If one is to believe the hype and the optimism going around Lebanon these days, one would think that every Lebanese citizen, or at least those residing in Lebanon, is going to strike the jackpot and join the ranks of the Gulf Arab millionaires once drilling in the newly discovered offshore oil and natural gas fields begins.
Among the anecdotes making the rounds of Lebanese coffee houses is one that all Lebanese living abroad will now return to the old country. That would be nice but it would create a terrible shock to the real estate market, already over-priced as it stands.
A recent rating, taking into account rent calculated by the end of last year, placed Beirut as one of the most expensive cities for office space in the world. The survey by Cushman & Wakefield indicated that office space in Beirut was still less costly than Abu Dhabi and Amsterdam, but more expensive than Jakarta and Tel Aviv, with a going rate of about $640 per square meter per year. The world average is $510 per square meter, while the average in the Greater Middle East runs at around $475 per sqm.
Before the outbreak of the Lebanese civil war in 1975, a newly constructed office building on Beirut’s Hamra Street was cited in a Beirut newspaper as being the most expensive in the world, even surpassing cost of real estate on the Avenue des Champs Elysées in Paris.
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And if you think that traffic is bad now in Beirut, wait until the the country’s prodigal sons and daughters, nieces and nephews, cousins and aunts and uncles start coming back. Lebanon’s current population stands at around four million – excluding about half a million Palestinian refugees and an additional plus or minus million Syrian refugees currently seeking shelter from their country’s war.
While no precise figures are available the Lebanese government estimated in 1994 that there were roughly some 15 million Lebanese living outside the country.
Indeed, there is much (misplaced) optimism in the land of milk and honey (and monstrous traffic jams and frequent power cuts). There is a miscalculated belief that all the ills of the land will become bad memories of the past once the black gold and invisible gas begins finding its way from the depth of the Mediterranean Sea and onto world markets. Now optimism is good. Don’t get me wrong. I myself am a great optimist. The trouble with what is going on in Lebanon is that this optimism is reaching new heights, it is being mixed with reveries of a better life where all problems become solvent, and cash – in hard currency – starts to flow in as the oil flows out.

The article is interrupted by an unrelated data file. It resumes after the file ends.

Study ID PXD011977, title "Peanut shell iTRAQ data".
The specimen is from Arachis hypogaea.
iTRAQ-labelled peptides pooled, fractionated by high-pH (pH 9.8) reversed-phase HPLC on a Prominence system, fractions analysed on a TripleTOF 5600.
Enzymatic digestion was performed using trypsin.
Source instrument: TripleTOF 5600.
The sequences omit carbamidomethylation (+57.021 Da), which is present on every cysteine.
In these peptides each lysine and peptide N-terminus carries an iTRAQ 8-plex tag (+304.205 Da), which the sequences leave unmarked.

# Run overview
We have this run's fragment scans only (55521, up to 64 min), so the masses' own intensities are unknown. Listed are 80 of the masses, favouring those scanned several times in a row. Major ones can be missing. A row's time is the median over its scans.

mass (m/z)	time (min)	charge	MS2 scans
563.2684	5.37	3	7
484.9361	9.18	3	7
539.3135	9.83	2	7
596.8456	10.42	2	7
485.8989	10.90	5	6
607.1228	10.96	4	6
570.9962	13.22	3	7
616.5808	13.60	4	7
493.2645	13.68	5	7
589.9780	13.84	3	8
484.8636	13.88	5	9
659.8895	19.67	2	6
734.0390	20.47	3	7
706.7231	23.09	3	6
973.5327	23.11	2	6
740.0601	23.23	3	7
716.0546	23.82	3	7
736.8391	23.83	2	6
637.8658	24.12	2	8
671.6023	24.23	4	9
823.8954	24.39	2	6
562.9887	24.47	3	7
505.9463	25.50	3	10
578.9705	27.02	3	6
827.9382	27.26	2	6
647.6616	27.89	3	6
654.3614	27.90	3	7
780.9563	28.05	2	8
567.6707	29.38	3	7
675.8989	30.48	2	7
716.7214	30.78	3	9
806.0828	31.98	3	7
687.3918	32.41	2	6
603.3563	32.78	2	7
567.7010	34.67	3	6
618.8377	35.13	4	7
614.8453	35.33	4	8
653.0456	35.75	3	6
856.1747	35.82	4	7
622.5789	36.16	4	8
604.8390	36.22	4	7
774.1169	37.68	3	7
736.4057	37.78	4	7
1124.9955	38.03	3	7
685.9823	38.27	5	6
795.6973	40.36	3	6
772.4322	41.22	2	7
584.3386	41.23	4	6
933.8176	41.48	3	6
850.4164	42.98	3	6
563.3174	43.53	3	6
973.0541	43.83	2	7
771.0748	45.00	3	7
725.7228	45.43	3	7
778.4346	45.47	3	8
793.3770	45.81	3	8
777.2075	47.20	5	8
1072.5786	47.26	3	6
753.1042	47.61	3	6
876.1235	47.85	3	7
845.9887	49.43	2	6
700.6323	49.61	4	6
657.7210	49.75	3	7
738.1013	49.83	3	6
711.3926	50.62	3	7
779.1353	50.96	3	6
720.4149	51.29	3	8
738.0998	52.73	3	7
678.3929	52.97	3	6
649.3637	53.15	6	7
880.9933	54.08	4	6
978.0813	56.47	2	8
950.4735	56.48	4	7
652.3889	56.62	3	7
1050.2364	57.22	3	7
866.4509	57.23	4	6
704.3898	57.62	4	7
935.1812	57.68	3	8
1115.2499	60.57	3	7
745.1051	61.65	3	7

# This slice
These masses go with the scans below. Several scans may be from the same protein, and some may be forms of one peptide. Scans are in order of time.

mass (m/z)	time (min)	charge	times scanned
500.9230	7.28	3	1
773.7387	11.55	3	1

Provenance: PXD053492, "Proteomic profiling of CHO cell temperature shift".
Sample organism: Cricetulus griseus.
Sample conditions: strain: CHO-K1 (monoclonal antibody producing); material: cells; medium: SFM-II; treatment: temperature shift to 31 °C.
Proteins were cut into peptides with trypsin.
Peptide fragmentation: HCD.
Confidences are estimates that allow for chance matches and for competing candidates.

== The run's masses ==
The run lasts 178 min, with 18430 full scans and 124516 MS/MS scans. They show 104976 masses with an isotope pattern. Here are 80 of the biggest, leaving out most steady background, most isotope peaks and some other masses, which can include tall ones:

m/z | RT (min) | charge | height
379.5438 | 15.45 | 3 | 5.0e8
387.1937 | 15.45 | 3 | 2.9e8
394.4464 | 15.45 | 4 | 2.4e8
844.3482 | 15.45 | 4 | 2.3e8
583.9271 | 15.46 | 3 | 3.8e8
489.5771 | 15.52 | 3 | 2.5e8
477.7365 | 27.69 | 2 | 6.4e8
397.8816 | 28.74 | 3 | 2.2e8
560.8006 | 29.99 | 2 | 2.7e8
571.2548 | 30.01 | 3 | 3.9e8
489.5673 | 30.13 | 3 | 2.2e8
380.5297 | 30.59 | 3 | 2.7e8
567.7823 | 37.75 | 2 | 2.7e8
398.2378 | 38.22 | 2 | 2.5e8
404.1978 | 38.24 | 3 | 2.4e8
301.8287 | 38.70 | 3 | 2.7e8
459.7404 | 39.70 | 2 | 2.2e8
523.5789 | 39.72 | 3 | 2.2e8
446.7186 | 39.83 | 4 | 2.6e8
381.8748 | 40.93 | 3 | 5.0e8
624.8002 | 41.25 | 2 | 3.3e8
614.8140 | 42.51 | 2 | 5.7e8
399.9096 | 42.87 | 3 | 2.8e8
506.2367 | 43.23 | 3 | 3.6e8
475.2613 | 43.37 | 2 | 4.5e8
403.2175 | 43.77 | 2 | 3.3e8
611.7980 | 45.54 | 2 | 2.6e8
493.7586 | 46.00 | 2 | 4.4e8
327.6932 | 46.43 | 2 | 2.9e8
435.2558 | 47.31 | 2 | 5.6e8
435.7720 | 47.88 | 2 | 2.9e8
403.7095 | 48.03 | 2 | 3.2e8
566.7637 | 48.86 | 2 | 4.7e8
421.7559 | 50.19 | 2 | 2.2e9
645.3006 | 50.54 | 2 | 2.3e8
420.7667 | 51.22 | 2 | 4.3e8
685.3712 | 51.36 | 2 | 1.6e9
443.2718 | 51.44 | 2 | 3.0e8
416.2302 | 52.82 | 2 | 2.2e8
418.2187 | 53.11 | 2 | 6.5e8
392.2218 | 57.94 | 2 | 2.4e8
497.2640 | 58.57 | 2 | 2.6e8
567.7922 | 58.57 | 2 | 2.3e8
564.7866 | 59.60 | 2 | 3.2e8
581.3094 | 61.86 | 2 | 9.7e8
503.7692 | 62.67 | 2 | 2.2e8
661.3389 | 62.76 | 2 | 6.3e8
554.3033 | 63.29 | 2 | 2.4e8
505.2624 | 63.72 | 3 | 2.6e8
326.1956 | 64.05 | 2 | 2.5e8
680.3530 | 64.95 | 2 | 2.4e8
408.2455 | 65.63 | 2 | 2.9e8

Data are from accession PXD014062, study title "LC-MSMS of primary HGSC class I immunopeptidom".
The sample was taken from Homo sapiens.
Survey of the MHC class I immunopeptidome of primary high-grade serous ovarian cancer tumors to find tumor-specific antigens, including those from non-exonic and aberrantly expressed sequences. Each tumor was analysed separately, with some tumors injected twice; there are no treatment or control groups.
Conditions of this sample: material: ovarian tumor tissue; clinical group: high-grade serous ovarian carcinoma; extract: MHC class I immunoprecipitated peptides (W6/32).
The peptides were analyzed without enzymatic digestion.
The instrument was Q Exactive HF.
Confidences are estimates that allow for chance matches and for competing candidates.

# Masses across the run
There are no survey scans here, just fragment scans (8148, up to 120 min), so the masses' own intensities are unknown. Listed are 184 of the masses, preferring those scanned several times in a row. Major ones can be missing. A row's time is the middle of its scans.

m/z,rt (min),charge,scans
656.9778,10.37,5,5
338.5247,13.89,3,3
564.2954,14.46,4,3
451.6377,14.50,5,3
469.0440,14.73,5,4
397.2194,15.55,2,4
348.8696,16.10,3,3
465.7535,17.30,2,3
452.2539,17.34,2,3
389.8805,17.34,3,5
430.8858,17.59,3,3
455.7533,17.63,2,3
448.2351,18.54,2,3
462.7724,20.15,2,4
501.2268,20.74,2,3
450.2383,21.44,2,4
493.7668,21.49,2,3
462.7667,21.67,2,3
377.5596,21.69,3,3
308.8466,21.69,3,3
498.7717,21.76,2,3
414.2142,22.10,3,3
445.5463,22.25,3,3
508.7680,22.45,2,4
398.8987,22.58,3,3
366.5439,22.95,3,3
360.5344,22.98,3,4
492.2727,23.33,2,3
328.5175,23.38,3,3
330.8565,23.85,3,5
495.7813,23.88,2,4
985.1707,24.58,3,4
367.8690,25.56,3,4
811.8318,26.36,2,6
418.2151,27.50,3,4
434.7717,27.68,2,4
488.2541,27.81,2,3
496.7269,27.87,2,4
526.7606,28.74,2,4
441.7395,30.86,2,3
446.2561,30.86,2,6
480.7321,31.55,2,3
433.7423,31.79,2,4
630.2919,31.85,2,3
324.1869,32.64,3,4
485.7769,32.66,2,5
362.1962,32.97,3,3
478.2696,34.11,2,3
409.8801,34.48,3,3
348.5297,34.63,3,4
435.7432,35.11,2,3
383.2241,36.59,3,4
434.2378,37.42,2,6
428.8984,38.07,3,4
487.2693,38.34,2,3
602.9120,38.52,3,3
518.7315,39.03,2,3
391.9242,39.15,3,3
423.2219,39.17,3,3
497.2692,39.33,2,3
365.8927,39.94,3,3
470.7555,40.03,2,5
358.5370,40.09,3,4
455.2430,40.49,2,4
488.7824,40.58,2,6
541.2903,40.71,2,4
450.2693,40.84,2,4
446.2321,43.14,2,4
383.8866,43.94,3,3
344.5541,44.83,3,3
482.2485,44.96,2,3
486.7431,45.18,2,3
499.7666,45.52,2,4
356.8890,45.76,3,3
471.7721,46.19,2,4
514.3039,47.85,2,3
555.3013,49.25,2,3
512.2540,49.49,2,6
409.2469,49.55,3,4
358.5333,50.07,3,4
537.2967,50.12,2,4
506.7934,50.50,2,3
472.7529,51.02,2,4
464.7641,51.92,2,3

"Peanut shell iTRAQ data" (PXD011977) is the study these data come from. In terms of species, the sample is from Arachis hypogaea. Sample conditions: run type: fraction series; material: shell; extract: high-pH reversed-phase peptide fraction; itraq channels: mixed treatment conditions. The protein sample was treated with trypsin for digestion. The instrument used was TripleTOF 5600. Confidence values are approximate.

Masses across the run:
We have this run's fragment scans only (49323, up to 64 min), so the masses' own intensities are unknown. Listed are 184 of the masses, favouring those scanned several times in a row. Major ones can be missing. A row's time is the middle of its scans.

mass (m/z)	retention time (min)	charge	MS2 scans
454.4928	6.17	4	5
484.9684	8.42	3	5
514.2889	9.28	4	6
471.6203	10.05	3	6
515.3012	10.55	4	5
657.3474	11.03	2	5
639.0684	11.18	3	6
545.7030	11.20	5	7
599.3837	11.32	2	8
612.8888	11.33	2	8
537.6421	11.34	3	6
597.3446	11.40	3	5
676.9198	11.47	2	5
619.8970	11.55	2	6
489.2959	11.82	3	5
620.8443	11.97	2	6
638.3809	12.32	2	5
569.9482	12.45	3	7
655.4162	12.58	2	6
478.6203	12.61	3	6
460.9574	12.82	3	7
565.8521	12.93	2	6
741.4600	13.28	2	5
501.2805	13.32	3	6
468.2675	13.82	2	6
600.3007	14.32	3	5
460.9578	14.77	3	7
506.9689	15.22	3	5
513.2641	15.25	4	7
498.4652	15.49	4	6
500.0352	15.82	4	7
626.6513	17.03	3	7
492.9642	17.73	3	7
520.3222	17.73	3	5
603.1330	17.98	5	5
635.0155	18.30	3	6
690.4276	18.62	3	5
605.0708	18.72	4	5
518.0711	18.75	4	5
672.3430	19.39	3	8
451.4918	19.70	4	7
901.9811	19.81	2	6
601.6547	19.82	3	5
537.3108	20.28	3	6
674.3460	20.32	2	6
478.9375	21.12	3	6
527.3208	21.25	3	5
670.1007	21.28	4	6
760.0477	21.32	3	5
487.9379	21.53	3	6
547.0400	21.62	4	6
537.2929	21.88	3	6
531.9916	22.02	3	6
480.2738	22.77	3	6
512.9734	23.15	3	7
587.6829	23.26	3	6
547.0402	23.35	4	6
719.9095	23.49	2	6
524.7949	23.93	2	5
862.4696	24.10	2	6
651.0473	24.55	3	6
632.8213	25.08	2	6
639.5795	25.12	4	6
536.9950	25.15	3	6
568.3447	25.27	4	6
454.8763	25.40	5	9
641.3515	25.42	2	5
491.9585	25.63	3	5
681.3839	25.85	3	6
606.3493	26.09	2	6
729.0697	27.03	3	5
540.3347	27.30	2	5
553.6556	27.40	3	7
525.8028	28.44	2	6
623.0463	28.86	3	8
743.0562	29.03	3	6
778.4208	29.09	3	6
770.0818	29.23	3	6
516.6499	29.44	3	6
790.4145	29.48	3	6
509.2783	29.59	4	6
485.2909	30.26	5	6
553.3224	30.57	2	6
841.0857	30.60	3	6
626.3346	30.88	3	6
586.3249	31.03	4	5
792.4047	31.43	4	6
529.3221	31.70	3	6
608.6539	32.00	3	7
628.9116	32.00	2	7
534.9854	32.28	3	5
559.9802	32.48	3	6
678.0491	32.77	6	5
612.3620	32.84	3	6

This current mind set is like mixing water to gasoline. It will fill up the tank faster and cheaper but it will ruin your engine and you will be left stranded by the wayside.
Among the popular anecdotes is one that relates how instead of making into the Guinness Books of records for creating the world’s largest bowl of humus, the Lebanese will now have the world’s largest bowl of caviar.
Or yet that there will be so much money going around that even valet parking attendants will now have their own valet parking attendants. Farfetched? Perhaps, but then again in a country where you can get home delivery and valet parking even at your local McDonalds, everything is possible.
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That is assuming the rampant corruption that is so prevalent among many Lebanese politicians do not get a hold of the benefits of this new manna from the depths of the sea and the rest of the Lebanese are left inhaling the fumes from the additional oil and gas being consumed by the extra number of cars sitting in traffic jams and the fumes generated by the thousands of private generators needed because the government is still incapable of providing electricity around the clock
Chances are that now that there will be even more money to be made from selling Lebanese oil on the local market to run those generators, there will be even more incentives not to provide proper electricity needs even more.
So I for one would not hold my breath, other than to avoid the stench of the generators nor would I count my chickens or for that matter my barrels of per day before they hatch.
By. Claude Salhani
Claude Salhani, a specialist in conflict resolution, is an independent journalist, political analyst and author of several books on the region. His latest book, 'Islam Without a Veil,' is published by Potomac books. He tweets @claudesalhani.